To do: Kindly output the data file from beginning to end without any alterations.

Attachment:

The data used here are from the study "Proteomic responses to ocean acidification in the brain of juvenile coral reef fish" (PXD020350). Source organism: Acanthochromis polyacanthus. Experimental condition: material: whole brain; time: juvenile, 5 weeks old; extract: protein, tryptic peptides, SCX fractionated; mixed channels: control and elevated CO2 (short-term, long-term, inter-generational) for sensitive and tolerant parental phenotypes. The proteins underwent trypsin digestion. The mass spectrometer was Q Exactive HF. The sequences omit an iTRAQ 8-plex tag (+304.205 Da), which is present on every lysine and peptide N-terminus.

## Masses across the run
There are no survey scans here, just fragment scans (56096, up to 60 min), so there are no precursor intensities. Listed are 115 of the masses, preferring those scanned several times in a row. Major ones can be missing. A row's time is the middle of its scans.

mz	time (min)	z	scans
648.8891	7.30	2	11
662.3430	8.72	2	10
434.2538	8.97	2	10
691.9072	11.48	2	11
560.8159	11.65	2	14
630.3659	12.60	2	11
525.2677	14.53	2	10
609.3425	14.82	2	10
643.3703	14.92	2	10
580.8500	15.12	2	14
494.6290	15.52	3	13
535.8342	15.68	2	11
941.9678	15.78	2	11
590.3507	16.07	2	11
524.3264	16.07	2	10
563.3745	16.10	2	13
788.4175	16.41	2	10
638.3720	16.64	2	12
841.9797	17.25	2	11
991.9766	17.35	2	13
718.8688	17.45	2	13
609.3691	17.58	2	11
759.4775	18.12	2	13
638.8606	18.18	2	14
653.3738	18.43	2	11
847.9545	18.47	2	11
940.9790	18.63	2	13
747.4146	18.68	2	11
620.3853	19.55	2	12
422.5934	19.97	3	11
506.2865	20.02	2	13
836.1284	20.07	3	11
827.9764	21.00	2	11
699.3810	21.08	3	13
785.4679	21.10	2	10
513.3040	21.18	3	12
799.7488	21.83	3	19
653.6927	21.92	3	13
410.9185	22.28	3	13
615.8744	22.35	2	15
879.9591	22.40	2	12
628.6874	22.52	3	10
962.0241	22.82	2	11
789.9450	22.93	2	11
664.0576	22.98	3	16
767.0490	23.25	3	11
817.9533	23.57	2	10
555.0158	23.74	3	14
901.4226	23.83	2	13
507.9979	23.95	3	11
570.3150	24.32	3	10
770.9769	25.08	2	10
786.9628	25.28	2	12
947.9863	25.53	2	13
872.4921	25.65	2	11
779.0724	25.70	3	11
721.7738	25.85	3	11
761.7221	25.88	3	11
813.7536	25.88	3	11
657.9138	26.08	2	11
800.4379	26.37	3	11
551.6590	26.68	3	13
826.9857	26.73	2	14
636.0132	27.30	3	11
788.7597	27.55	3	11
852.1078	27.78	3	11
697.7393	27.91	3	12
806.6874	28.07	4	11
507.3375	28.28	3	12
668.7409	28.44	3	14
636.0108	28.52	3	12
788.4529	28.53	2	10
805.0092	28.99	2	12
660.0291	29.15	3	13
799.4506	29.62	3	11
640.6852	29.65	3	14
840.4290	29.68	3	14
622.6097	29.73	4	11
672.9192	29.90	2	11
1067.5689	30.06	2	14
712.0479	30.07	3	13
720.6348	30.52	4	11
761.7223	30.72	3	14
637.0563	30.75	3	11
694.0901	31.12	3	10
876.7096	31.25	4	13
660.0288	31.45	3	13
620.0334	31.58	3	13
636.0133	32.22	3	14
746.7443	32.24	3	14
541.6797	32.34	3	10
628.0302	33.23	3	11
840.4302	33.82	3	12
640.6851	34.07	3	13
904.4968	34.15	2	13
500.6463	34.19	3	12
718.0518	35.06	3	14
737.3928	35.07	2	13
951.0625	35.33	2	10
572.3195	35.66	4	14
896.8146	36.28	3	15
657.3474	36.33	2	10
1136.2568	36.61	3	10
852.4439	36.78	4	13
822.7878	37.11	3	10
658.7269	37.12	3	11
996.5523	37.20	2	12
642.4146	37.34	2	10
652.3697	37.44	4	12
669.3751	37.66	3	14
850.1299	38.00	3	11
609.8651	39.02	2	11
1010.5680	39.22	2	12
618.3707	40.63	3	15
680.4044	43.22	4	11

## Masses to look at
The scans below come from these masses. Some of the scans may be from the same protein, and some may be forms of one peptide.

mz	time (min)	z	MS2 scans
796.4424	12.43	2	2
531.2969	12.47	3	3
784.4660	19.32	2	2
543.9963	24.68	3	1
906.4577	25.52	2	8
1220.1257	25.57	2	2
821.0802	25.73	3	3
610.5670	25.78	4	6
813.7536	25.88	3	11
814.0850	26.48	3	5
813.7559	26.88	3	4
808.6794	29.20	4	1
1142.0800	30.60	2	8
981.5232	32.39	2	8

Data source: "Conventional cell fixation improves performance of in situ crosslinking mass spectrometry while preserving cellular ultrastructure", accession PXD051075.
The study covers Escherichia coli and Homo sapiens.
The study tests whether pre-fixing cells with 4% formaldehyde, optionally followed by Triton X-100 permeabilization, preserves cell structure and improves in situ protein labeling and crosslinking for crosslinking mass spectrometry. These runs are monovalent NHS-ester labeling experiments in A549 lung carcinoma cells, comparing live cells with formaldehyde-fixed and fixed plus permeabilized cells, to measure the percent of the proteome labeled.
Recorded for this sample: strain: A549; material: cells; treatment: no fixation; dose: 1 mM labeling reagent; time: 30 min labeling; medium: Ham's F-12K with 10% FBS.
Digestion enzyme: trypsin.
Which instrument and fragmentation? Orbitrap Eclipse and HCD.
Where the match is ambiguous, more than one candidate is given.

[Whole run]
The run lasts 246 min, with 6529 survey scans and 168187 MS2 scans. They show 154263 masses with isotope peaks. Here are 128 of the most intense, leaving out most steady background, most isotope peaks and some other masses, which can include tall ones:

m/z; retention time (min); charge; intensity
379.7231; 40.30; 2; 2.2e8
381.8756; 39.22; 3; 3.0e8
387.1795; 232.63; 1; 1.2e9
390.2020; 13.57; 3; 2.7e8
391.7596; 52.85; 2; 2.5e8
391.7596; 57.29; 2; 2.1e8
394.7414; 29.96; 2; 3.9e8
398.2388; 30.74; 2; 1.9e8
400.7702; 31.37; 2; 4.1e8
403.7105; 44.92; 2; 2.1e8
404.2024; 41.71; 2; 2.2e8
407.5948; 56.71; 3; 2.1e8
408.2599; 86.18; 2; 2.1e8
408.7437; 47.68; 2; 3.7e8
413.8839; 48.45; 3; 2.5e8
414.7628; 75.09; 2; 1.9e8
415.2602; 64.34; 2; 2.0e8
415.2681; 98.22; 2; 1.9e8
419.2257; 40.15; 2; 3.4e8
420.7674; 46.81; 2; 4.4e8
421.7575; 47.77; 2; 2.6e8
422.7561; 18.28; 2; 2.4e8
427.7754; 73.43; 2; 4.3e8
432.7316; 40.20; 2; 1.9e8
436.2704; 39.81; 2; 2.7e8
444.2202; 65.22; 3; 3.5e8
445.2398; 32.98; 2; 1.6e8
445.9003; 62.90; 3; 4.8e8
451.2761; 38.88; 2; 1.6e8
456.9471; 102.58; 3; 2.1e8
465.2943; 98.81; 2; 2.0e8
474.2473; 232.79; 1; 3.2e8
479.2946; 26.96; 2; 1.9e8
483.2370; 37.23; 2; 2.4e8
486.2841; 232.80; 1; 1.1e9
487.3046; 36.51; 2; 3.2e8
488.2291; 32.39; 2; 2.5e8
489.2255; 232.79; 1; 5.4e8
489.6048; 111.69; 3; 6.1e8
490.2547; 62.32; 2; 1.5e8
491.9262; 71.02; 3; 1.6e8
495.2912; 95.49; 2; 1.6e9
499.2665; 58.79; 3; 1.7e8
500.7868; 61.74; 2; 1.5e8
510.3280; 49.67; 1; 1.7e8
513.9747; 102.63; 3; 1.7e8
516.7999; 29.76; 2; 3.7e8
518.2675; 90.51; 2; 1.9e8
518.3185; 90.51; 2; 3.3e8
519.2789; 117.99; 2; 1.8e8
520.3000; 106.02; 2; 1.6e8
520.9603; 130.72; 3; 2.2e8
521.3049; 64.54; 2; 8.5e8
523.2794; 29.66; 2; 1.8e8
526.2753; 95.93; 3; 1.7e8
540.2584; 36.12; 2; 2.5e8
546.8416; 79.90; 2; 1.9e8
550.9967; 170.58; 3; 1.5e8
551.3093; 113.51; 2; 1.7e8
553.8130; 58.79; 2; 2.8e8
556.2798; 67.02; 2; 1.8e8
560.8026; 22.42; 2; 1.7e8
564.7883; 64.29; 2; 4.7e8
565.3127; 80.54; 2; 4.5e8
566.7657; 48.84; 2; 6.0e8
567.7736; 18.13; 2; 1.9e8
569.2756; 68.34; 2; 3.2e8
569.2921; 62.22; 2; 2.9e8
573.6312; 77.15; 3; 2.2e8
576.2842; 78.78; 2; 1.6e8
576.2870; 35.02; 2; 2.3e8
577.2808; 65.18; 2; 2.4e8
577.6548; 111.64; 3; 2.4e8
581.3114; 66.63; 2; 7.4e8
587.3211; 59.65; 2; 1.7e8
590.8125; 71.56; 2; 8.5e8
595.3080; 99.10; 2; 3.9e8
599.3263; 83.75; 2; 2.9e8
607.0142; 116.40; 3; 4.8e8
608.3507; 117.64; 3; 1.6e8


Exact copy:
The data used here are from the study "Proteomic responses to ocean acidification in the brain of juvenile coral reef fish" (PXD020350). Source organism: Acanthochromis polyacanthus. Experimental condition: material: whole brain; time: juvenile, 5 weeks old; extract: protein, tryptic peptides, SCX fractionated; mixed channels: control and elevated CO2 (short-term, long-term, inter-generational) for sensitive and tolerant parental phenotypes. The proteins underwent trypsin digestion. The mass spectrometer was Q Exactive HF. The sequences omit an iTRAQ 8-plex tag (+304.205 Da), which is present on every lysine and peptide N-terminus.

## Masses across the run
There are no survey scans here, just fragment scans (56096, up to 60 min), so there are no precursor intensities. Listed are 115 of the masses, preferring those scanned several times in a row. Major ones can be missing. A row's time is the middle of its scans.

mz	time (min)	z	scans
648.8891	7.30	2	11
662.3430	8.72	2	10
434.2538	8.97	2	10
691.9072	11.48	2	11
560.8159	11.65	2	14
630.3659	12.60	2	11
525.2677	14.53	2	10
609.3425	14.82	2	10
643.3703	14.92	2	10
580.8500	15.12	2	14
494.6290	15.52	3	13
535.8342	15.68	2	11
941.9678	15.78	2	11
590.3507	16.07	2	11
524.3264	16.07	2	10
563.3745	16.10	2	13
788.4175	16.41	2	10
638.3720	16.64	2	12
841.9797	17.25	2	11
991.9766	17.35	2	13
718.8688	17.45	2	13
609.3691	17.58	2	11
759.4775	18.12	2	13
638.8606	18.18	2	14
653.3738	18.43	2	11
847.9545	18.47	2	11
940.9790	18.63	2	13
747.4146	18.68	2	11
620.3853	19.55	2	12
422.5934	19.97	3	11
506.2865	20.02	2	13
836.1284	20.07	3	11
827.9764	21.00	2	11
699.3810	21.08	3	13
785.4679	21.10	2	10
513.3040	21.18	3	12
799.7488	21.83	3	19
653.6927	21.92	3	13
410.9185	22.28	3	13
615.8744	22.35	2	15
879.9591	22.40	2	12
628.6874	22.52	3	10
962.0241	22.82	2	11
789.9450	22.93	2	11
664.0576	22.98	3	16
767.0490	23.25	3	11
817.9533	23.57	2	10
555.0158	23.74	3	14
901.4226	23.83	2	13
507.9979	23.95	3	11
570.3150	24.32	3	10
770.9769	25.08	2	10
786.9628	25.28	2	12
947.9863	25.53	2	13
872.4921	25.65	2	11
779.0724	25.70	3	11
721.7738	25.85	3	11
761.7221	25.88	3	11
813.7536	25.88	3	11
657.9138	26.08	2	11
800.4379	26.37	3	11
551.6590	26.68	3	13
826.9857	26.73	2	14
636.0132	27.30	3	11
788.7597	27.55	3	11
852.1078	27.78	3	11
697.7393	27.91	3	12
806.6874	28.07	4	11
507.3375	28.28	3	12
668.7409	28.44	3	14
636.0108	28.52	3	12
788.4529	28.53	2	10
805.0092	28.99	2	12
660.0291	29.15	3	13
799.4506	29.62	3	11
640.6852	29.65	3	14
840.4290	29.68	3	14
622.6097	29.73	4	11
672.9192	29.90	2	11
1067.5689	30.06	2	14
712.0479	30.07	3	13
720.6348	30.52	4	11
761.7223	30.72	3	14
637.0563	30.75	3	11
694.0901	31.12	3	10
876.7096	31.25	4	13
660.0288	31.45	3	13
620.0334	31.58	3	13
636.0133	32.22	3	14
746.7443	32.24	3	14
541.6797	32.34	3	10
628.0302	33.23	3	11
840.4302	33.82	3	12
640.6851	34.07	3	13
904.4968	34.15	2	13
500.6463	34.19	3	12
718.0518	35.06	3	14
737.3928	35.07	2	13
951.0625	35.33	2	10
572.3195	35.66	4	14
896.8146	36.28	3	15
657.3474	36.33	2	10
1136.2568	36.61	3	10
852.4439	36.78	4	13
822.7878	37.11	3	10
658.7269	37.12	3	11
996.5523	37.20	2	12
642.4146	37.34	2	10
652.3697	37.44	4	12
669.3751	37.66	3	14
850.1299	38.00	3	11
609.8651	39.02	2	11
1010.5680	39.22	2	12
618.3707	40.63	3	15
680.4044	43.22	4	11

## Masses to look at
The scans below come from these masses. Some of the scans may be from the same protein, and some may be forms of one peptide.

mz	time (min)	z	MS2 scans
796.4424	12.43	2	2
531.2969	12.47	3	3
784.4660	19.32	2	2
543.9963	24.68	3	1
906.4577	25.52	2	8
1220.1257	25.57	2	2
821.0802	25.73	3	3
610.5670	25.78	4	6
813.7536	25.88	3	11
814.0850	26.48	3	5
813.7559	26.88	3	4
808.6794	29.20	4	1
1142.0800	30.60	2	8
981.5232	32.39	2	8

Data source: "Conventional cell fixation improves performance of in situ crosslinking mass spectrometry while preserving cellular ultrastructure", accession PXD051075.
The study covers Escherichia coli and Homo sapiens.
The study tests whether pre-fixing cells with 4% formaldehyde, optionally followed by Triton X-100 permeabilization, preserves cell structure and improves in situ protein labeling and crosslinking for crosslinking mass spectrometry. These runs are monovalent NHS-ester labeling experiments in A549 lung carcinoma cells, comparing live cells with formaldehyde-fixed and fixed plus permeabilized cells, to measure the percent of the proteome labeled.
Recorded for this sample: strain: A549; material: cells; treatment: no fixation; dose: 1 mM labeling reagent; time: 30 min labeling; medium: Ham's F-12K with 10% FBS.
Digestion enzyme: trypsin.
Which instrument and fragmentation? Orbitrap Eclipse and HCD.
Where the match is ambiguous, more than one candidate is given.

[Whole run]
The run lasts 246 min, with 6529 survey scans and 168187 MS2 scans. They show 154263 masses with isotope peaks. Here are 128 of the most intense, leaving out most steady background, most isotope peaks and some other masses, which can include tall ones:

m/z; retention time (min); charge; intensity
379.7231; 40.30; 2; 2.2e8
381.8756; 39.22; 3; 3.0e8
387.1795; 232.63; 1; 1.2e9
390.2020; 13.57; 3; 2.7e8
391.7596; 52.85; 2; 2.5e8
391.7596; 57.29; 2; 2.1e8
394.7414; 29.96; 2; 3.9e8
398.2388; 30.74; 2; 1.9e8
400.7702; 31.37; 2; 4.1e8
403.7105; 44.92; 2; 2.1e8
404.2024; 41.71; 2; 2.2e8
407.5948; 56.71; 3; 2.1e8
408.2599; 86.18; 2; 2.1e8
408.7437; 47.68; 2; 3.7e8
413.8839; 48.45; 3; 2.5e8
414.7628; 75.09; 2; 1.9e8
415.2602; 64.34; 2; 2.0e8
415.2681; 98.22; 2; 1.9e8
419.2257; 40.15; 2; 3.4e8
420.7674; 46.81; 2; 4.4e8
421.7575; 47.77; 2; 2.6e8
422.7561; 18.28; 2; 2.4e8
427.7754; 73.43; 2; 4.3e8
432.7316; 40.20; 2; 1.9e8
436.2704; 39.81; 2; 2.7e8
444.2202; 65.22; 3; 3.5e8
445.2398; 32.98; 2; 1.6e8
445.9003; 62.90; 3; 4.8e8
451.2761; 38.88; 2; 1.6e8
456.9471; 102.58; 3; 2.1e8
465.2943; 98.81; 2; 2.0e8
474.2473; 232.79; 1; 3.2e8
479.2946; 26.96; 2; 1.9e8
483.2370; 37.23; 2; 2.4e8
486.2841; 232.80; 1; 1.1e9
487.3046; 36.51; 2; 3.2e8
488.2291; 32.39; 2; 2.5e8
489.2255; 232.79; 1; 5.4e8
489.6048; 111.69; 3; 6.1e8
490.2547; 62.32; 2; 1.5e8
491.9262; 71.02; 3; 1.6e8
495.2912; 95.49; 2; 1.6e9
499.2665; 58.79; 3; 1.7e8
500.7868; 61.74; 2; 1.5e8
510.3280; 49.67; 1; 1.7e8
513.9747; 102.63; 3; 1.7e8
516.7999; 29.76; 2; 3.7e8
518.2675; 90.51; 2; 1.9e8
518.3185; 90.51; 2; 3.3e8
519.2789; 117.99; 2; 1.8e8
520.3000; 106.02; 2; 1.6e8
520.9603; 130.72; 3; 2.2e8
521.3049; 64.54; 2; 8.5e8
523.2794; 29.66; 2; 1.8e8
526.2753; 95.93; 3; 1.7e8
540.2584; 36.12; 2; 2.5e8
546.8416; 79.90; 2; 1.9e8
550.9967; 170.58; 3; 1.5e8
551.3093; 113.51; 2; 1.7e8
553.8130; 58.79; 2; 2.8e8
556.2798; 67.02; 2; 1.8e8
560.8026; 22.42; 2; 1.7e8
564.7883; 64.29; 2; 4.7e8
565.3127; 80.54; 2; 4.5e8
566.7657; 48.84; 2; 6.0e8
567.7736; 18.13; 2; 1.9e8
569.2756; 68.34; 2; 3.2e8
569.2921; 62.22; 2; 2.9e8
573.6312; 77.15; 3; 2.2e8
576.2842; 78.78; 2; 1.6e8
576.2870; 35.02; 2; 2.3e8
577.2808; 65.18; 2; 2.4e8
577.6548; 111.64; 3; 2.4e8
581.3114; 66.63; 2; 7.4e8
587.3211; 59.65; 2; 1.7e8
590.8125; 71.56; 2; 8.5e8
595.3080; 99.10; 2; 3.9e8
599.3263; 83.75; 2; 2.9e8
607.0142; 116.40; 3; 4.8e8
608.3507; 117.64; 3; 1.6e8